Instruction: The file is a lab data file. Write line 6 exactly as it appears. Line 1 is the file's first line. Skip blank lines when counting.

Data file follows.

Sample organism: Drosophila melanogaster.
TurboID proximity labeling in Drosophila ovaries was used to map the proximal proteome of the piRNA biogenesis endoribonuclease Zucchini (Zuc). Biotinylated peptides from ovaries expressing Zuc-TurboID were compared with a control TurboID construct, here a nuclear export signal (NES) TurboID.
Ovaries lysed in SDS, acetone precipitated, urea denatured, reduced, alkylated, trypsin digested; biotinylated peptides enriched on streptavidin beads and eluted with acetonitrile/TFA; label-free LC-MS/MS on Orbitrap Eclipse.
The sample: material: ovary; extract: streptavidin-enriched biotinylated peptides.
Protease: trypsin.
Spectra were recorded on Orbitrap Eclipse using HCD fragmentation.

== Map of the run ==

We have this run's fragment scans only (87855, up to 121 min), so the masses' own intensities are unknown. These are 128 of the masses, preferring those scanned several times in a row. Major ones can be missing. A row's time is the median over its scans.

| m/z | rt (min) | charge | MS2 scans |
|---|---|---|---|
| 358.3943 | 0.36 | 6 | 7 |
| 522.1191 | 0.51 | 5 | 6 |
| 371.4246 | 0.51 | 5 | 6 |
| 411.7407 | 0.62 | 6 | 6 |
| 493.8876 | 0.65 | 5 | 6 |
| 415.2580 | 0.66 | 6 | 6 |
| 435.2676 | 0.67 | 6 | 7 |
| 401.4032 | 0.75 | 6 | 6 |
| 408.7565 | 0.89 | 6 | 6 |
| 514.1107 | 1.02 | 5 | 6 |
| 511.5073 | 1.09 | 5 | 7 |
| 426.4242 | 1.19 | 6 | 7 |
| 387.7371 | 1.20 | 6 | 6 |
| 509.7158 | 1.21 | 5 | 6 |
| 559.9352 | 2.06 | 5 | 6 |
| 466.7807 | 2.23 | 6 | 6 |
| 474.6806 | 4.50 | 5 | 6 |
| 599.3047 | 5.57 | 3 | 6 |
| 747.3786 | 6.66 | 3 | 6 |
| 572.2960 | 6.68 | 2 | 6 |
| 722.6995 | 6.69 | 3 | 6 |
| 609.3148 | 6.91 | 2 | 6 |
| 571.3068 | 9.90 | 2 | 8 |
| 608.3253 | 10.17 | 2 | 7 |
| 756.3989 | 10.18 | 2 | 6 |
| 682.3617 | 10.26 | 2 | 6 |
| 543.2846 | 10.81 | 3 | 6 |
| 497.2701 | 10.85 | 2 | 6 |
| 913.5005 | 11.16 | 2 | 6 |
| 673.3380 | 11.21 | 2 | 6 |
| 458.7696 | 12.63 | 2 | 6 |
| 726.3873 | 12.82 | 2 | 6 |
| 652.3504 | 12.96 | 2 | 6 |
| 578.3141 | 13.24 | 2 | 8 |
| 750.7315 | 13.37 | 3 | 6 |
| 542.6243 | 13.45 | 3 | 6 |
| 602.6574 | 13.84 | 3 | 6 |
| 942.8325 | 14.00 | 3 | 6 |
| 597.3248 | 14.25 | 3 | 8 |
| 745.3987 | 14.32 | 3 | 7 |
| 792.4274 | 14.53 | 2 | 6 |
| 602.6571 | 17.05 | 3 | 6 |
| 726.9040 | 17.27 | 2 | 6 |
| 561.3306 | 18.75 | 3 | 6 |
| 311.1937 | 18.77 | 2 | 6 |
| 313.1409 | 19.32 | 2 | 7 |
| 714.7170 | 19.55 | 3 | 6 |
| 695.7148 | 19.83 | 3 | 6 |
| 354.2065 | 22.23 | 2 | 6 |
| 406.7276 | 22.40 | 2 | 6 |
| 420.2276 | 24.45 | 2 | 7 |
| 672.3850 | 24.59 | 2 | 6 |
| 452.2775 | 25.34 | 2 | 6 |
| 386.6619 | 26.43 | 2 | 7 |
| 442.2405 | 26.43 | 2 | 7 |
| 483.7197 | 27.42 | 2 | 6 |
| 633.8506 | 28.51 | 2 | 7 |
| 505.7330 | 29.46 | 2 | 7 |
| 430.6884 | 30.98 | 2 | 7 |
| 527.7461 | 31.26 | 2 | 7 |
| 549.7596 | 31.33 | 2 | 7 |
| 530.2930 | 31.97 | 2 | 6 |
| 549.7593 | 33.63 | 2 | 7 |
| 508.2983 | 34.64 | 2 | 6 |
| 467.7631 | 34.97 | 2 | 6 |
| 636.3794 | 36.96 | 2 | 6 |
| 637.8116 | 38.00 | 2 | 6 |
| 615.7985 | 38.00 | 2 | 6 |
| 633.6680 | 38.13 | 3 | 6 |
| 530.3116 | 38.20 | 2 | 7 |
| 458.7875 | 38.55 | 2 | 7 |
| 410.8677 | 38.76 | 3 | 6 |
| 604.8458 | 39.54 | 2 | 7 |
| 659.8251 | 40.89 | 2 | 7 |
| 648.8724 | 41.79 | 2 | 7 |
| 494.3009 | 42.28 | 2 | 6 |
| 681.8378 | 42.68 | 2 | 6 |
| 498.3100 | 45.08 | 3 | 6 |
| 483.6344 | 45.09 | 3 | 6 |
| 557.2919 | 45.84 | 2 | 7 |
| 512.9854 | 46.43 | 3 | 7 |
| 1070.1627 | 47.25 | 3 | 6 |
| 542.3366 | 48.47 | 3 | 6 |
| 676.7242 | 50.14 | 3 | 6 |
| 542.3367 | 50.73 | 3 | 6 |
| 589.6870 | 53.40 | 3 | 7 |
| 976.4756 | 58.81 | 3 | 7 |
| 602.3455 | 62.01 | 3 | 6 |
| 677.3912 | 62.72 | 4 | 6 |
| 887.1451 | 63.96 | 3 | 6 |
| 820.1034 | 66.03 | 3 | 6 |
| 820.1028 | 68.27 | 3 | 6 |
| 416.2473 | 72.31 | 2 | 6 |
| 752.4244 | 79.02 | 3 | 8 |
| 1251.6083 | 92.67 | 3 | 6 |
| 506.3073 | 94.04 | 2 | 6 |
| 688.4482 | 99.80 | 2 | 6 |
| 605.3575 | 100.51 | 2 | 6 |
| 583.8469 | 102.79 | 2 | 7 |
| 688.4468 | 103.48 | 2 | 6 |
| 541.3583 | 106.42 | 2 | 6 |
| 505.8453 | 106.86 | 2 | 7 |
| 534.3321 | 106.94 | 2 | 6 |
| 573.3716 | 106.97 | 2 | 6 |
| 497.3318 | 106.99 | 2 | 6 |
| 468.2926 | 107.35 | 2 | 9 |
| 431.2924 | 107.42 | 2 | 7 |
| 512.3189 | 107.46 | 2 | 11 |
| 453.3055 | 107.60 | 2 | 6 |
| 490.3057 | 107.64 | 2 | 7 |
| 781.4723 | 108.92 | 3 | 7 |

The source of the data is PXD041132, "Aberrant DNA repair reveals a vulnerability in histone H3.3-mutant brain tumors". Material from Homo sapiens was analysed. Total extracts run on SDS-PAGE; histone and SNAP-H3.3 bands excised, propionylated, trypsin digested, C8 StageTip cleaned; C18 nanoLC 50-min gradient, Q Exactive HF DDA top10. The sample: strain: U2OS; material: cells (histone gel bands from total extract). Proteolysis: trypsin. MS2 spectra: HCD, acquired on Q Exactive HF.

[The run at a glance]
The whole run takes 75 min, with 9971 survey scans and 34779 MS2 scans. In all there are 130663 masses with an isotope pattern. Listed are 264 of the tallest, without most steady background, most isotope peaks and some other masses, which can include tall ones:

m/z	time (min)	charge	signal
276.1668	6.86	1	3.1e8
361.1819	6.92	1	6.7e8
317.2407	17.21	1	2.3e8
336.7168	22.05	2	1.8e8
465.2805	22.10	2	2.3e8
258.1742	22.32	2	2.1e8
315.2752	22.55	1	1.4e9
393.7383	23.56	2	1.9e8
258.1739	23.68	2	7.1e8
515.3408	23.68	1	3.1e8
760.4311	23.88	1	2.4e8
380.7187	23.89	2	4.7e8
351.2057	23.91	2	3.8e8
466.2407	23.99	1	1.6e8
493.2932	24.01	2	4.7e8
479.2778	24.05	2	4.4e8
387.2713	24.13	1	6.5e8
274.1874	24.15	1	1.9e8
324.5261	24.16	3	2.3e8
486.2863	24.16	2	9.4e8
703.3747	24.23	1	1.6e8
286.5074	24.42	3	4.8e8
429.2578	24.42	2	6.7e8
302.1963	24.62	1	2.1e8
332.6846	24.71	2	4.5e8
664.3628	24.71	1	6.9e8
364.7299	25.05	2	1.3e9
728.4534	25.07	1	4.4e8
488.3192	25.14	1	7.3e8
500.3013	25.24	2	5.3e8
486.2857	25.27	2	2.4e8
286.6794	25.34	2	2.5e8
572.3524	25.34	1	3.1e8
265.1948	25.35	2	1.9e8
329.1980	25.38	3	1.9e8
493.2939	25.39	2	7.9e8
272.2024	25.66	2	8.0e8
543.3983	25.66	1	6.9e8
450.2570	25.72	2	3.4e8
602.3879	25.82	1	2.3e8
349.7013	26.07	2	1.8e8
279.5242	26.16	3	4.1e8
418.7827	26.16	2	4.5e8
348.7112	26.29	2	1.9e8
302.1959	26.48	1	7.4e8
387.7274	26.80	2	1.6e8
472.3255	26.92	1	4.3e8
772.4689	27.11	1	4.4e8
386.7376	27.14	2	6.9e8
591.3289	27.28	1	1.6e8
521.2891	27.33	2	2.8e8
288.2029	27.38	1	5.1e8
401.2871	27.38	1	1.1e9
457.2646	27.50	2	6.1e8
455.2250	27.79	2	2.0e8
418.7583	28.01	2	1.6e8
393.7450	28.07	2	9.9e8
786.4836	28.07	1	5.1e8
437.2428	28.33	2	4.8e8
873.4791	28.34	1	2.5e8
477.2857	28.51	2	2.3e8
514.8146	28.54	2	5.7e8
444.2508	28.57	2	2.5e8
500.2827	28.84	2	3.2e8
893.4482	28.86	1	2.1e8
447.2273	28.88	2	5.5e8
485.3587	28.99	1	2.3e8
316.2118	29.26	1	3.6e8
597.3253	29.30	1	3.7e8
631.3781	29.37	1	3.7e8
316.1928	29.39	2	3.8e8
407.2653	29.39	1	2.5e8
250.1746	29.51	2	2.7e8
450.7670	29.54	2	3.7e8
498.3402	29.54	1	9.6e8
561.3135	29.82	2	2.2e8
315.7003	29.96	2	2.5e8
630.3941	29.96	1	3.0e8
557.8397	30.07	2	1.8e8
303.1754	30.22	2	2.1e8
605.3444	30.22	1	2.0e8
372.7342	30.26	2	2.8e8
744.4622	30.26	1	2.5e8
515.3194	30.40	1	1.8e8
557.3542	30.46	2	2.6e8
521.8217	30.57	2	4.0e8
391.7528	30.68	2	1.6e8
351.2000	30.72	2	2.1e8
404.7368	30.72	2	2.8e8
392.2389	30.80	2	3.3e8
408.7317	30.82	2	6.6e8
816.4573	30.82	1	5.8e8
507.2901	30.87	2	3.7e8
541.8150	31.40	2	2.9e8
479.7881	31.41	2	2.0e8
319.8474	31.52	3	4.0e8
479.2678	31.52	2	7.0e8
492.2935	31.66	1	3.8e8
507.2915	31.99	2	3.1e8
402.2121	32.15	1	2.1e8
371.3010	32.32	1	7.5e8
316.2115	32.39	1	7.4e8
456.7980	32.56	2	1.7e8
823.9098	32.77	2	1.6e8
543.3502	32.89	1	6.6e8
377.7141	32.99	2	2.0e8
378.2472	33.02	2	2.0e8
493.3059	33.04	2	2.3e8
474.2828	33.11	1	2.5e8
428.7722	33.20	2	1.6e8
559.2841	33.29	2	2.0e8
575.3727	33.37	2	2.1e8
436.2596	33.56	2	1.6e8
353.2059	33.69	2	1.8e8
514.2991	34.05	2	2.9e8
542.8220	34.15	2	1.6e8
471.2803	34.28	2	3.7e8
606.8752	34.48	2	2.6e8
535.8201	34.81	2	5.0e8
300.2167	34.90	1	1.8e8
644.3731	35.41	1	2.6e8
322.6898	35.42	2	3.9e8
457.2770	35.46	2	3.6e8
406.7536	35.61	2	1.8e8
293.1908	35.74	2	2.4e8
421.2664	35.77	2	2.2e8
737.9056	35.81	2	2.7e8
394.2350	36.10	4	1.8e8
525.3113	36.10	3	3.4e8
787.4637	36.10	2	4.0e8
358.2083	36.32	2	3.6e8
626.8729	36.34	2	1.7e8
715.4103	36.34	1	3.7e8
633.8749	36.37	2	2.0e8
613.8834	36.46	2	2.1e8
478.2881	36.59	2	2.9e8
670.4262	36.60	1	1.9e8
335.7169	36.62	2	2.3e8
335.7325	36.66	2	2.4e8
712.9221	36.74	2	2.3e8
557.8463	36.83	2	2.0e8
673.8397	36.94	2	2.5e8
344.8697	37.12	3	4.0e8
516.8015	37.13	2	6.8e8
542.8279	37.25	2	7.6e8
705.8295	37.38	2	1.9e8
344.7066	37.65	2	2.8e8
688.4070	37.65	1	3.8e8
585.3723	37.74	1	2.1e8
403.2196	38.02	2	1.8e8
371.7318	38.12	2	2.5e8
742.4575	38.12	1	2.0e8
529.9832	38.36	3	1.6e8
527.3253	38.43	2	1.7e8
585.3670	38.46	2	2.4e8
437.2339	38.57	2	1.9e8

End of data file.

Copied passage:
Spectra were recorded on Orbitrap Eclipse using HCD fragmentation.